Deliver High-Quality Products Using the Scrum Process

Discover how the Scrum framework can help your team deliver high-quality products on time.


What is Scrum?

Scrum is a popular project management framework that helps teams work together more effectively by following its three pillars: transparency, inspection, and adaptation. Transparency means that all team members clearly understand the project’s goal and their roles in achieving it. Inspection refers to the regular progress reviews that the team conducts to identify any problems or areas for improvement. Finally, adaptation means the team is willing to change how they work to achieve better results. By following these three principles, Scrum teams can deliver high-quality products promptly and efficiently.


In rugby, “scrum” is a term used to describe restarting play after a minor infraction. In 1986, Hirotaka Takeuchi and Ikujiro Nonaka wrote “The New New Product Development Game” for Harvard Business Review, explaining that self-organizing teams are more innovative in product development and delivery using rugby as a metaphor.

Jeff Sutherland, Ken Schwaber, and Mike Beedle took the concepts from this paper—including the metaphor—and applied them to software development. They termed their new method ‘Scrum,’ after the rugby term that explains how teams take the ball and get it back into play again.

In 1993, they first debuted this method at Easel Corporation. A few years later, Schwaber and Beedle documented their successes in the book Agile Software Development with Scrum. And in 2004, Schwaber followed up with his account of events called Agile Project Management with Scrum—which just so happened to include information on his collaboration with Primavera.


The Scrum process aims to enhance the efficiency and effectiveness of a business’ product development through a set of frameworks, policies, and values. This methodology also helps ensure high-quality outcomes that meet user needs and business objectives while promoting a culture of continuous improvement and adaptive planning.

What Makes up the Scrum Framework?

Three attributes comprise the Scrum methodology: Scrum roles, events, and artifacts. Below are the descriptions of each attribute.

Scrum Team

The Scrum roles in a Scrum team include the Scrum Master, Product Owner, and Development Team.

  • Scrum Master – A Scrum Master assists the team and organization in improving their effectiveness through coaching, teaching, facilitating, and mentoring.
  • Product Owner – The Scrum Team’s Product Owner ensures that the team produces the most valuable product possible.
  • Developers – These are individuals who collaborate to produce the product.

Scrum Events

The Scrum events—also dubbed the 5 phases of Scrum—ensure project progress and alignment with the organization’s goals. These events create regularity and minimize other meetings.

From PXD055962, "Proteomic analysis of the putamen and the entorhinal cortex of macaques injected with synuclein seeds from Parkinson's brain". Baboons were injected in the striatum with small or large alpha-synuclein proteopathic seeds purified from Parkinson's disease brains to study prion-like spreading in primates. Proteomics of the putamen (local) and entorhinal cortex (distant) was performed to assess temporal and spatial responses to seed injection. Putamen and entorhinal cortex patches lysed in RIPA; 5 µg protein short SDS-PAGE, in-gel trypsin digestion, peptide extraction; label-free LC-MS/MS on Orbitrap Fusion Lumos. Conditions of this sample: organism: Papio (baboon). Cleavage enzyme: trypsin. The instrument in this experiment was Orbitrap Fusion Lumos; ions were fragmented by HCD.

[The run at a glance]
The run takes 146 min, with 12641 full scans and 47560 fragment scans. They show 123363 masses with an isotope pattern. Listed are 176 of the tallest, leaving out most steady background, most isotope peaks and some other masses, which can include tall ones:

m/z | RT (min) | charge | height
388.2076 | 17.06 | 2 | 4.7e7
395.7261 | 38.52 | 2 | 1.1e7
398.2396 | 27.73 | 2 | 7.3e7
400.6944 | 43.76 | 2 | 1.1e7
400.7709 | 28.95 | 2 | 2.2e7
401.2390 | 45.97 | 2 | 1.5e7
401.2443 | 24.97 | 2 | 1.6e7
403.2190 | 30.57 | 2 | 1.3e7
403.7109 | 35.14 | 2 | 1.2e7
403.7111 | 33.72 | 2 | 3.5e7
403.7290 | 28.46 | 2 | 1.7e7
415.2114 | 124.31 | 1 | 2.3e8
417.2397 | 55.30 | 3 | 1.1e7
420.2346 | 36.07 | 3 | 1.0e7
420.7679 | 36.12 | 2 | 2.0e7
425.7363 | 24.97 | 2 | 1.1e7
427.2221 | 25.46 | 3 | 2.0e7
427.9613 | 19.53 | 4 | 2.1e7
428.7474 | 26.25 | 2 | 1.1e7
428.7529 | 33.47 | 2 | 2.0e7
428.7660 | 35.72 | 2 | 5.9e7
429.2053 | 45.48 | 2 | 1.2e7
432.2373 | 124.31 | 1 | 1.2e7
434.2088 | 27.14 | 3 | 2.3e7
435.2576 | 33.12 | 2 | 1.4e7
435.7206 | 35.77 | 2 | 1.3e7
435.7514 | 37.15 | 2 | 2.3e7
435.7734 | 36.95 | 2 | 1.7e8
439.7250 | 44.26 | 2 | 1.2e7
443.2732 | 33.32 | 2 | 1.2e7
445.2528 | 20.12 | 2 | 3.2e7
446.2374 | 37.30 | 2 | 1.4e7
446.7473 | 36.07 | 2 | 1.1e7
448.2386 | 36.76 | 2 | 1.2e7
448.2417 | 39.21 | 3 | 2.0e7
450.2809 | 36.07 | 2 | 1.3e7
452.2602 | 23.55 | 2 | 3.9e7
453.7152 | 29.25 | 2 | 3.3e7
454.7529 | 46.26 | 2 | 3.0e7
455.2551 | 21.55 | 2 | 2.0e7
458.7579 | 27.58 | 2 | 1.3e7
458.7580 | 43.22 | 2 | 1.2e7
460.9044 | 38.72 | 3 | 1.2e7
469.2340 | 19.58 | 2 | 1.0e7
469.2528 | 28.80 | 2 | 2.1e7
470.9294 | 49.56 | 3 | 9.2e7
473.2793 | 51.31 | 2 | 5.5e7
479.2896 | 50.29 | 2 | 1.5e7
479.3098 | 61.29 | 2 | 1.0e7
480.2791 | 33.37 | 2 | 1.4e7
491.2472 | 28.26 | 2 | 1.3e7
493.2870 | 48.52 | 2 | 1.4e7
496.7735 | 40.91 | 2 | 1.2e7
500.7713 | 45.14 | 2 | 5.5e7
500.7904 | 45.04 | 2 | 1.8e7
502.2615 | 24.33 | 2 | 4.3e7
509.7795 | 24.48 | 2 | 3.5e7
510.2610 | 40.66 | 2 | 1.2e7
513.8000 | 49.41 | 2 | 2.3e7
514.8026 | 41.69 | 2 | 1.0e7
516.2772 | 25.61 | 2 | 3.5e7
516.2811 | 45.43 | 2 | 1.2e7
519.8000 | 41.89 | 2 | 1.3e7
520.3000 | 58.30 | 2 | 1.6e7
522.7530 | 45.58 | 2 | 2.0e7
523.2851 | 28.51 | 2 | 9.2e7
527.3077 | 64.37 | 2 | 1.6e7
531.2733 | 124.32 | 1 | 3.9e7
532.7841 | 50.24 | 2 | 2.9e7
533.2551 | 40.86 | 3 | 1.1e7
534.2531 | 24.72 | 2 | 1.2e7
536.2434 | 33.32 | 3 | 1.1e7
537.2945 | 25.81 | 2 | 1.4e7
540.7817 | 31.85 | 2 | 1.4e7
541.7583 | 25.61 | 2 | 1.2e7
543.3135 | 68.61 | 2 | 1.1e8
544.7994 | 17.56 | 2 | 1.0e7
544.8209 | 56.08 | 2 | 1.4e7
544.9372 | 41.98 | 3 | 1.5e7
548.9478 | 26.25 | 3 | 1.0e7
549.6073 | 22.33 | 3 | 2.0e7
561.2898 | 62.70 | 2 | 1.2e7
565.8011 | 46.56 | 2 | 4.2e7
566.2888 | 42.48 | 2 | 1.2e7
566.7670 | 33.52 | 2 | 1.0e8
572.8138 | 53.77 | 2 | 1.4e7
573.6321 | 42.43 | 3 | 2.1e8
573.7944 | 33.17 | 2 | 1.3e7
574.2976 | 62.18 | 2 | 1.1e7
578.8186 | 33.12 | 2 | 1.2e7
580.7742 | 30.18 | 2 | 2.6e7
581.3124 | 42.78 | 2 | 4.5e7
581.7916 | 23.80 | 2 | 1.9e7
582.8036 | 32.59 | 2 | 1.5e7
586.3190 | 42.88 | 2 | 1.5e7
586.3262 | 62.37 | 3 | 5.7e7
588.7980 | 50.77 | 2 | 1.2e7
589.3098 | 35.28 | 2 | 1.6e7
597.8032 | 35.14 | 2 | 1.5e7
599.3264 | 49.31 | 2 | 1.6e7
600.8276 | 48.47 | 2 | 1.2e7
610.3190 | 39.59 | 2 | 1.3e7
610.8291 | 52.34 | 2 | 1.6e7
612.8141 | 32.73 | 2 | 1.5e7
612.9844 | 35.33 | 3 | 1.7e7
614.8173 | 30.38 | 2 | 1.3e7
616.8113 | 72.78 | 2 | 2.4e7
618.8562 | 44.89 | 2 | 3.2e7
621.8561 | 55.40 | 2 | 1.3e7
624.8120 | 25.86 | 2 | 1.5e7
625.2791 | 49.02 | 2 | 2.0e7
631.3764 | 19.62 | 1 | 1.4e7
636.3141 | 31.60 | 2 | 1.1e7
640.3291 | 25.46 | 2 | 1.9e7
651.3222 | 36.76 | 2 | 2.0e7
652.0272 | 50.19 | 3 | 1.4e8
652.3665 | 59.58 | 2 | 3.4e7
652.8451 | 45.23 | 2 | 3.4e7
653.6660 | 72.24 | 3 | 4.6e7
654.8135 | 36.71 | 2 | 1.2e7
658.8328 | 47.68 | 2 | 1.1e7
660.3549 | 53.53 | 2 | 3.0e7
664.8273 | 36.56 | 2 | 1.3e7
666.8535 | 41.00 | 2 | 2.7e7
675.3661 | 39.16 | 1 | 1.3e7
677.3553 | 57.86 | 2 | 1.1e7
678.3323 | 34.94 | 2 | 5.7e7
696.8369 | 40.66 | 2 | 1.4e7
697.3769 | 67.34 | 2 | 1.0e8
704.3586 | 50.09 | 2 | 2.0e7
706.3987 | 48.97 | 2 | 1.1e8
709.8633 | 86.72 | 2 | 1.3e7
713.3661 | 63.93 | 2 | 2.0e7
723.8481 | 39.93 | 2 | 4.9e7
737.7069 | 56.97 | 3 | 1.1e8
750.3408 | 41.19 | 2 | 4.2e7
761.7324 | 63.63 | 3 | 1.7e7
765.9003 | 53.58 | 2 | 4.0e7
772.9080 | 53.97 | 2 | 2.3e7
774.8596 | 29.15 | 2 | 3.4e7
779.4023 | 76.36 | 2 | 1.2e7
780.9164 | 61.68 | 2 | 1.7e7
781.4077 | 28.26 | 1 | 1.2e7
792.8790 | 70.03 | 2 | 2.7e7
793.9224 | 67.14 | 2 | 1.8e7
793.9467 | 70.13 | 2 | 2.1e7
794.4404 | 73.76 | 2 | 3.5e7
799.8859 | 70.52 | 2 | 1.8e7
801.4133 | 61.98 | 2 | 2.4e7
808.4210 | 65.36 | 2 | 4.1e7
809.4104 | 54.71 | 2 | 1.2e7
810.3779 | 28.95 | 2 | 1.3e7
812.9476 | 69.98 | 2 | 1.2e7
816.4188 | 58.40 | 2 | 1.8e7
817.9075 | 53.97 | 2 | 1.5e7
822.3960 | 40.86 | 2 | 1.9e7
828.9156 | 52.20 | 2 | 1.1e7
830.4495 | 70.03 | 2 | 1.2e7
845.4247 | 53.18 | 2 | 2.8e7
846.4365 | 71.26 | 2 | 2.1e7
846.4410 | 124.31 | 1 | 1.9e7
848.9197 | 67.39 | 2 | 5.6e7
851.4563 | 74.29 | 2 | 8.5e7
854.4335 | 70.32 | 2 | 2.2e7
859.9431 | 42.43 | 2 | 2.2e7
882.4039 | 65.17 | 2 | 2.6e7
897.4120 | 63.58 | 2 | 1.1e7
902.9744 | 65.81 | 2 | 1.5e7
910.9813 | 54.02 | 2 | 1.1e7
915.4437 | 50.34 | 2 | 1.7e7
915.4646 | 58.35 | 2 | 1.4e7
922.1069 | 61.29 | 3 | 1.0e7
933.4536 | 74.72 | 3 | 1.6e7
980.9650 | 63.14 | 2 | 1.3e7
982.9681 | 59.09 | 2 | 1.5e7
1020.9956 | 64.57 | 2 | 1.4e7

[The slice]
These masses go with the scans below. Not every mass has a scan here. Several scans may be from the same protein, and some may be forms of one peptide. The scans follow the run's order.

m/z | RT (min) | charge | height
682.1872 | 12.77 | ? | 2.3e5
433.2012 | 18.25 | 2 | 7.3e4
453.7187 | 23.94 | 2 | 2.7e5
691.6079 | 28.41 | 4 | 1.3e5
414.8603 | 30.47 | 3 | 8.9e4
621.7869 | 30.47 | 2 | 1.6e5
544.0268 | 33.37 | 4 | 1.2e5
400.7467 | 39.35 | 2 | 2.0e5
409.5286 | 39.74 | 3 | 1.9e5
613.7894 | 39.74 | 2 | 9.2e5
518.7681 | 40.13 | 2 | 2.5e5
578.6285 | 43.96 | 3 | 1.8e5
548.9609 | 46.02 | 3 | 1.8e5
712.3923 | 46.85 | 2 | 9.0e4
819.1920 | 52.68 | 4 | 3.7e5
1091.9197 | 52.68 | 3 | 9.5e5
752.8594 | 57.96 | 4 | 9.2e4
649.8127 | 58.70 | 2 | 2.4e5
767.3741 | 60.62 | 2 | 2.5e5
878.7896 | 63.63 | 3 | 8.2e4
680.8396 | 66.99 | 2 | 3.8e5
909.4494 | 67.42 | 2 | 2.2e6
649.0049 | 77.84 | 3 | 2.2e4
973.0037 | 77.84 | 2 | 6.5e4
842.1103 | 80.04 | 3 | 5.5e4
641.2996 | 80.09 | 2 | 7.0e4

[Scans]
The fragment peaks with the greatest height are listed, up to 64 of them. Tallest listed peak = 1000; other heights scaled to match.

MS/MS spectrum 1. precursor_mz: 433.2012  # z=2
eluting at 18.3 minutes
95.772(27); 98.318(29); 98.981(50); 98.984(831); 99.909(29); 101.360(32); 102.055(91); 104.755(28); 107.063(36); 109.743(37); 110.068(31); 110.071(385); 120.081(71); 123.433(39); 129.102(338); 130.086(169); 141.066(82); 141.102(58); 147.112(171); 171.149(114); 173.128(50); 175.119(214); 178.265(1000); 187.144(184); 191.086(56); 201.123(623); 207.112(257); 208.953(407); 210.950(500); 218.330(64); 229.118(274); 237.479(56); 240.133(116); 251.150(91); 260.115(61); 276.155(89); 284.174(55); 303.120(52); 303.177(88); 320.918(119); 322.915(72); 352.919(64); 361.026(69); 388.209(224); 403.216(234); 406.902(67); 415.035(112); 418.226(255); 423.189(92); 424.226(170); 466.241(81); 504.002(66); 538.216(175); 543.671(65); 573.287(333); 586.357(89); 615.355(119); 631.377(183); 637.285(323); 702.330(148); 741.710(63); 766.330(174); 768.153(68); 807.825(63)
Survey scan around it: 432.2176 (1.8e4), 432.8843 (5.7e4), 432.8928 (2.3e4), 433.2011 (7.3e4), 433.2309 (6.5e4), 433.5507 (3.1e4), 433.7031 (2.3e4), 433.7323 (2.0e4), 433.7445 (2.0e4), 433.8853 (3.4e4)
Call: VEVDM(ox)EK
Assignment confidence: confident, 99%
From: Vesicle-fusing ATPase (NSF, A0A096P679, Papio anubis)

The 5 Scrum Events

  1. Sprint – Short cycles of work, typically one month or less. Sprints contain all other Scrum events, and a new one starts immediately after the previous one ends.
  2. Sprint Planning – Not to be confused with Scrum planning, which talks about the structure of the project as a whole—Sprint planning specifically involves planning the work to be completed during the Sprint.
  3. Daily Scrum – The developers hold a daily meeting to discuss their progress toward the Sprint Goal. They identify any issues that impede their progress and adapt their plans accordingly.
  4. Sprint Review – A Sprint Review is an event during which the Scrum Team and key stakeholders assess the previous Sprint. Furthermore, they discuss any changes that have taken place in their environment. The event concludes with attendees collaborating and making decisions on the next steps.
  5. Sprint Retrospective – The Scrum Team uses this opportunity to discuss their successes and failures from the last Sprint so that they can improve for future Sprints.

Scrum Artifacts

The plans and work that can be inspected and allow for future adaptation; Each artifact has its record, which helps the team understand if they are making progress.

  • Product Backlog – A backlog is an ongoing list of changes to the product. It’s what the Scrum Team uses to plan and track their work.
  • Sprint Backlog – The Developer creates a list of work for Sprint that is highly visible to everyone, which may change as they learn more information.
  • Increments – Small pieces of work that help you move closer to the Product Goal are called “releases.” You can have as many releases as you need during the Sprint.

Achieve operational excellence

Cultivate a culture of excellence with our digital solutions that enhance efficiency, agility, and continuous improvement across all operations.

Explore now

Advantages and Disadvantages of Scrum